When I was trying to fully understand the image files, I had to dive into the binary code for the game. Which meant that I had to reference online documentation a lot, utilize a bunch of different tools and also build my own tool to help with the reverse engineering.
Finally, we have reached the last part of the image files, the animation instructions. This post assumes you have read the earlier ones, and if you haven’t, links to them can be found on this page.
At the start of this year I was introduced to Wordle and took to it imminently. It is a simple word game where you try to guess a 5 letter word.
When I started with reversing Dune I felt that I needed to code my own Assembler programs and run them DOSBox. Simply to make sure that I understood the code and logic I was studying.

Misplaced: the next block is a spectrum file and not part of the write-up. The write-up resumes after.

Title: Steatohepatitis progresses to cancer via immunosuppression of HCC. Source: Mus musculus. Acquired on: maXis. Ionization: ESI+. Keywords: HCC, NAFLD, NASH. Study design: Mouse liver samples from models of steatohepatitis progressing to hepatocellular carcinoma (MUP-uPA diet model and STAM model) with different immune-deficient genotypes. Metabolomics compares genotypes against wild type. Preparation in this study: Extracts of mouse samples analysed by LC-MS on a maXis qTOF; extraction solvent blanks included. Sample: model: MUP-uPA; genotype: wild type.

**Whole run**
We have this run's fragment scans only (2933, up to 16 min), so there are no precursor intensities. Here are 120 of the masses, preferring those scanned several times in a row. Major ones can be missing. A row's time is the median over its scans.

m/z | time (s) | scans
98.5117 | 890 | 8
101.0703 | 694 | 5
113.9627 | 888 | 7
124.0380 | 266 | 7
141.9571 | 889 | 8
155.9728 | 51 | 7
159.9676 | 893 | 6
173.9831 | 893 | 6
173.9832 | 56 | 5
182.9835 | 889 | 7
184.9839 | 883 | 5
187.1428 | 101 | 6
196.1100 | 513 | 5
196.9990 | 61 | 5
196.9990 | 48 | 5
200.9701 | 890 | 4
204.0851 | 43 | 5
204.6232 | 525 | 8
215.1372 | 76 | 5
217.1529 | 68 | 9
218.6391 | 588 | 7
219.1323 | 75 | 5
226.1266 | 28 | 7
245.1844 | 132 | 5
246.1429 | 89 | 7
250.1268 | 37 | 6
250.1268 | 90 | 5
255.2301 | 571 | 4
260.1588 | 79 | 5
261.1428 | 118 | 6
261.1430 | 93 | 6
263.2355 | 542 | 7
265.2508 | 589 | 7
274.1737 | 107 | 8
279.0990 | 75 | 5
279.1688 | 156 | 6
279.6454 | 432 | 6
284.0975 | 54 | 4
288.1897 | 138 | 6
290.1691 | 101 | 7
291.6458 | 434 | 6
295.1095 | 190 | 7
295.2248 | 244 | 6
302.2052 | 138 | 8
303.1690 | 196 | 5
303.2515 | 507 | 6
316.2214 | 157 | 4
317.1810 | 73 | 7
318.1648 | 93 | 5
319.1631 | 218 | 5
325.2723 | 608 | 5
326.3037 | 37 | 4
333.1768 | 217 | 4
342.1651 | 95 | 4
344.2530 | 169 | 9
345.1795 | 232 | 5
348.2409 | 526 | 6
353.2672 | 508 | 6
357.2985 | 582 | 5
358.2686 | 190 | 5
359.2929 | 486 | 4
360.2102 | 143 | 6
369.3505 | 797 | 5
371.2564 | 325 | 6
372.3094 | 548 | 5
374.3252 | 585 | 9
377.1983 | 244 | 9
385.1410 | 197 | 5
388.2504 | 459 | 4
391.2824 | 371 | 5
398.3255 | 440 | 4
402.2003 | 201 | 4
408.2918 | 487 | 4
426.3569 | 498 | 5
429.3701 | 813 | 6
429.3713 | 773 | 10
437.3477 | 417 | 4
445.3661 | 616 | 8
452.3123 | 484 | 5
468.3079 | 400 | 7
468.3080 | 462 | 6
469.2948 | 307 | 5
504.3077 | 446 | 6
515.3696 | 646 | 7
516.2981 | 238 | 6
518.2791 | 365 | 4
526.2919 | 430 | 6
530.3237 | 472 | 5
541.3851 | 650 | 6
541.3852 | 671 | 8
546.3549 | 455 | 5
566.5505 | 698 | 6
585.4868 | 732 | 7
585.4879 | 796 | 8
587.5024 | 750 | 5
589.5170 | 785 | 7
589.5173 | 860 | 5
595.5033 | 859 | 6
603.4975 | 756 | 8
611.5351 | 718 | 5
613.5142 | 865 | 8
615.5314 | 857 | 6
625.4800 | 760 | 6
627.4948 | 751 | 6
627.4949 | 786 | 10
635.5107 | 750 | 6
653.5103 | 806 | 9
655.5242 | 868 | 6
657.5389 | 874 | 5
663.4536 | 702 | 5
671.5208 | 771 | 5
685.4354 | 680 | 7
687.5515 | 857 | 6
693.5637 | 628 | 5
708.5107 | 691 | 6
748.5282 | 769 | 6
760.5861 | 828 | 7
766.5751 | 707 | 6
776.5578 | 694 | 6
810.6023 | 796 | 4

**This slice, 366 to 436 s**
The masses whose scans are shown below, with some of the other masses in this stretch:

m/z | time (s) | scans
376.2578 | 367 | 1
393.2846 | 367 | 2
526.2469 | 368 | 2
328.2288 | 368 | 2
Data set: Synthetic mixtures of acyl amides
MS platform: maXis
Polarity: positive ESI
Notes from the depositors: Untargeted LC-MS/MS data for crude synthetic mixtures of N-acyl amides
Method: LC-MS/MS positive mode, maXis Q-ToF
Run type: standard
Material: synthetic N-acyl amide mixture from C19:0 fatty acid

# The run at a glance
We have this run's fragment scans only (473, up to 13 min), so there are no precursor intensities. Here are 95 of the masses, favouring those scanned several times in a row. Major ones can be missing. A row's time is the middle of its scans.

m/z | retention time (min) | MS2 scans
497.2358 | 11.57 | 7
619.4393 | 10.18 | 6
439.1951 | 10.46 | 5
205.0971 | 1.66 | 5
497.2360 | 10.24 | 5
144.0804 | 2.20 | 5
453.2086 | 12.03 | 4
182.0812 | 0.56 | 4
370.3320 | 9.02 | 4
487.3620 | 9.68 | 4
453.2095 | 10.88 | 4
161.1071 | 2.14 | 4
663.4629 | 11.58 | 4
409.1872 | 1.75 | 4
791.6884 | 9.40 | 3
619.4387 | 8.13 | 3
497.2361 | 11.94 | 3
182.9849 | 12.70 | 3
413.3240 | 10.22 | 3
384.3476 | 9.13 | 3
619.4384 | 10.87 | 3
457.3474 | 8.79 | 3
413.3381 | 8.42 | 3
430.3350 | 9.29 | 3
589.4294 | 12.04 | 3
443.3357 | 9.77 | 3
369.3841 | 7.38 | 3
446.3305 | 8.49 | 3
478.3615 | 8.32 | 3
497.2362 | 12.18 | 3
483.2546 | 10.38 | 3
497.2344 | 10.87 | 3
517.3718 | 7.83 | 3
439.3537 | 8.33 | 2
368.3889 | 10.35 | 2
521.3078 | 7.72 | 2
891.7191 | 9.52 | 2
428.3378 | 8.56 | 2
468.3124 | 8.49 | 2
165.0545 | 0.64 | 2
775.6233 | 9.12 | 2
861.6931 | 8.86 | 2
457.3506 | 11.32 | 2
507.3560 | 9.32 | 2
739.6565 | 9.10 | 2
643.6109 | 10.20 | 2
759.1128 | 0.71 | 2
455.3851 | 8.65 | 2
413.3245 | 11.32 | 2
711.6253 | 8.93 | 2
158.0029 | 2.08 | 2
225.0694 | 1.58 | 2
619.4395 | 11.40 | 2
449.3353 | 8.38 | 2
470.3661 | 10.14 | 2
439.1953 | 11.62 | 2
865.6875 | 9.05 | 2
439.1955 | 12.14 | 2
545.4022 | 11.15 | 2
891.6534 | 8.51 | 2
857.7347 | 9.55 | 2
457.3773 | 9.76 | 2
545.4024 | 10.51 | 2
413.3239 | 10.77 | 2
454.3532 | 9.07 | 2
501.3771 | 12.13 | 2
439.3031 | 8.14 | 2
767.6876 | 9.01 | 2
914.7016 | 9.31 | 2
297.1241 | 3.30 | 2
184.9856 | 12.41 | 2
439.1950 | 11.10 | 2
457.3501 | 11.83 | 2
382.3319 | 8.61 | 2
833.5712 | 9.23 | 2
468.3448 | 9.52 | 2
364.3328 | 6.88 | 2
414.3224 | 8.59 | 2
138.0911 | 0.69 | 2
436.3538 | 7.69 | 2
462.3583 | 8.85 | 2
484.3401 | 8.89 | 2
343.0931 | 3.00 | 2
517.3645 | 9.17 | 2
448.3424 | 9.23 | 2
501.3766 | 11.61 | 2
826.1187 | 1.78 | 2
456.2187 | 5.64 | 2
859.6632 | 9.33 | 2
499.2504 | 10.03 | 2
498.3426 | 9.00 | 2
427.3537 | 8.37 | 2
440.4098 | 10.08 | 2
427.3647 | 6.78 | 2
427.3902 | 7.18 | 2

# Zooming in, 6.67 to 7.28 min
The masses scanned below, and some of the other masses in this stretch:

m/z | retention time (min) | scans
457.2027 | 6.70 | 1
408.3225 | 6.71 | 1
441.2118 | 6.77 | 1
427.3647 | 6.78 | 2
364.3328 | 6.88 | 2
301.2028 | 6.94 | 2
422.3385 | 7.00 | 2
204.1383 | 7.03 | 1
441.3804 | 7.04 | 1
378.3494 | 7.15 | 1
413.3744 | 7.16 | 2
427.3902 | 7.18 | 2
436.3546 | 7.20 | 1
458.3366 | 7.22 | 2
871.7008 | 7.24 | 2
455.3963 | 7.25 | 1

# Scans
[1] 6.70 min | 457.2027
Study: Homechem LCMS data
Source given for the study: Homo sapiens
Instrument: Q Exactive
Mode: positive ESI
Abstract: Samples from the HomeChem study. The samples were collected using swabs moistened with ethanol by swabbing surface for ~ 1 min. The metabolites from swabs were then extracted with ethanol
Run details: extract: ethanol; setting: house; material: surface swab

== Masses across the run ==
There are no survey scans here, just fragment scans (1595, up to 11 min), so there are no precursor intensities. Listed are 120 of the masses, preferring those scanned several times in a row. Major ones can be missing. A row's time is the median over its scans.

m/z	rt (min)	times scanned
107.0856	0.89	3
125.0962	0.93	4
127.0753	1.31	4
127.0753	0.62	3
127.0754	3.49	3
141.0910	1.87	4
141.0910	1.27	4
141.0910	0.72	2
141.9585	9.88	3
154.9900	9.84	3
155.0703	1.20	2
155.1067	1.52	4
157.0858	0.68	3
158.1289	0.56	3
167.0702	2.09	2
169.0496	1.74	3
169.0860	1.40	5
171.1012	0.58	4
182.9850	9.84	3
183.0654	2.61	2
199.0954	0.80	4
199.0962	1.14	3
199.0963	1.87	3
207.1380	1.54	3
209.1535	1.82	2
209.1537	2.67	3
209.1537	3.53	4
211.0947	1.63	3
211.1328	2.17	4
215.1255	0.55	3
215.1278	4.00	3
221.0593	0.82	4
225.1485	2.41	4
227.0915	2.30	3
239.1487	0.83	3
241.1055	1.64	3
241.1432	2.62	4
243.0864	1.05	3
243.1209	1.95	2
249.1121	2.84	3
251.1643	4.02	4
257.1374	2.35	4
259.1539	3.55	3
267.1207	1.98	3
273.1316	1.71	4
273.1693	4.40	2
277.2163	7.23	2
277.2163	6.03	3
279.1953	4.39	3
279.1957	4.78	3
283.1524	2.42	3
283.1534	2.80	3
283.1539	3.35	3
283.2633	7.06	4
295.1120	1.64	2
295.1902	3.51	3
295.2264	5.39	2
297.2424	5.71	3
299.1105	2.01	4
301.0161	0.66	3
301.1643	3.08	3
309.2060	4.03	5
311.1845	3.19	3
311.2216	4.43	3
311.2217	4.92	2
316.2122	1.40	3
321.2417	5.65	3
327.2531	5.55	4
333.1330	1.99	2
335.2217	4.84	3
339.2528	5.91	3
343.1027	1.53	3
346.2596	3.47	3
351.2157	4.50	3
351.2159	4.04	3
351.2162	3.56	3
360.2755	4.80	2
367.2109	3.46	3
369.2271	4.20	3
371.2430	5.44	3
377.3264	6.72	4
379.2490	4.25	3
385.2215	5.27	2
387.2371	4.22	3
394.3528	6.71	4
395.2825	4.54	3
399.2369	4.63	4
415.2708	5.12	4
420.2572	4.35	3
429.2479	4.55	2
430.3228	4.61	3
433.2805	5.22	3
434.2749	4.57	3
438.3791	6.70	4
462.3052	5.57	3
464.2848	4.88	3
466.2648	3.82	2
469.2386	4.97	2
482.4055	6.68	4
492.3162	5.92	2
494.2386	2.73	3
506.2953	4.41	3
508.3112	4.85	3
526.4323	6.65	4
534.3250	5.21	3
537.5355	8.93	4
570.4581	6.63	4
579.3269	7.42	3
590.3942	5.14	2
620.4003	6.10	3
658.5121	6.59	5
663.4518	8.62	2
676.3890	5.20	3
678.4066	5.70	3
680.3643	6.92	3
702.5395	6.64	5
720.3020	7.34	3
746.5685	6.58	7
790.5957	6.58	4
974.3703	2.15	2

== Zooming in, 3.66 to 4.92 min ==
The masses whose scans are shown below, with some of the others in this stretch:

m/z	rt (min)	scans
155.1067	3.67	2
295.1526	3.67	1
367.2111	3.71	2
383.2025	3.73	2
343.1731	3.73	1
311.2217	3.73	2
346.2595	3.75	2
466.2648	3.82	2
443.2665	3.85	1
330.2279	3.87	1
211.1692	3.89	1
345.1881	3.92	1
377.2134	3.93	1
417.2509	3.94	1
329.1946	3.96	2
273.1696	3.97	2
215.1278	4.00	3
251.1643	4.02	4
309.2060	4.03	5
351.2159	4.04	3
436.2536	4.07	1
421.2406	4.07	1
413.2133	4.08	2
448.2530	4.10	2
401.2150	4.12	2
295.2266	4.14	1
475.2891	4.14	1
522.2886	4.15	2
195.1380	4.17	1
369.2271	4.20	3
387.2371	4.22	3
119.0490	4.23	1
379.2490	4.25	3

This is my third post about the image files of the computer game Dune. All the previous posts can be found on this new summery page.
This is part two of my walkthrough of the Dune image files. (Part one can be found here). This part focuses on the color definitions, palettes, that can be found in almost all the images files.
This year I have decided that my next big LEGO project will be to build a Middle Earth map. A map of the world from the Lord of the Rings and the Hobbit books/movie.
After I figured out the HSQ compression, I started to look into the image files. Something I thought would be relative easy as there was, as with the HSQ compression, code to study.
I have recently begun the journey of learning to code old DOS assembly and how to debug it in the debug version of DOSBox. And when being new to both, the debug screen in DOSBox is a bit overwhelming.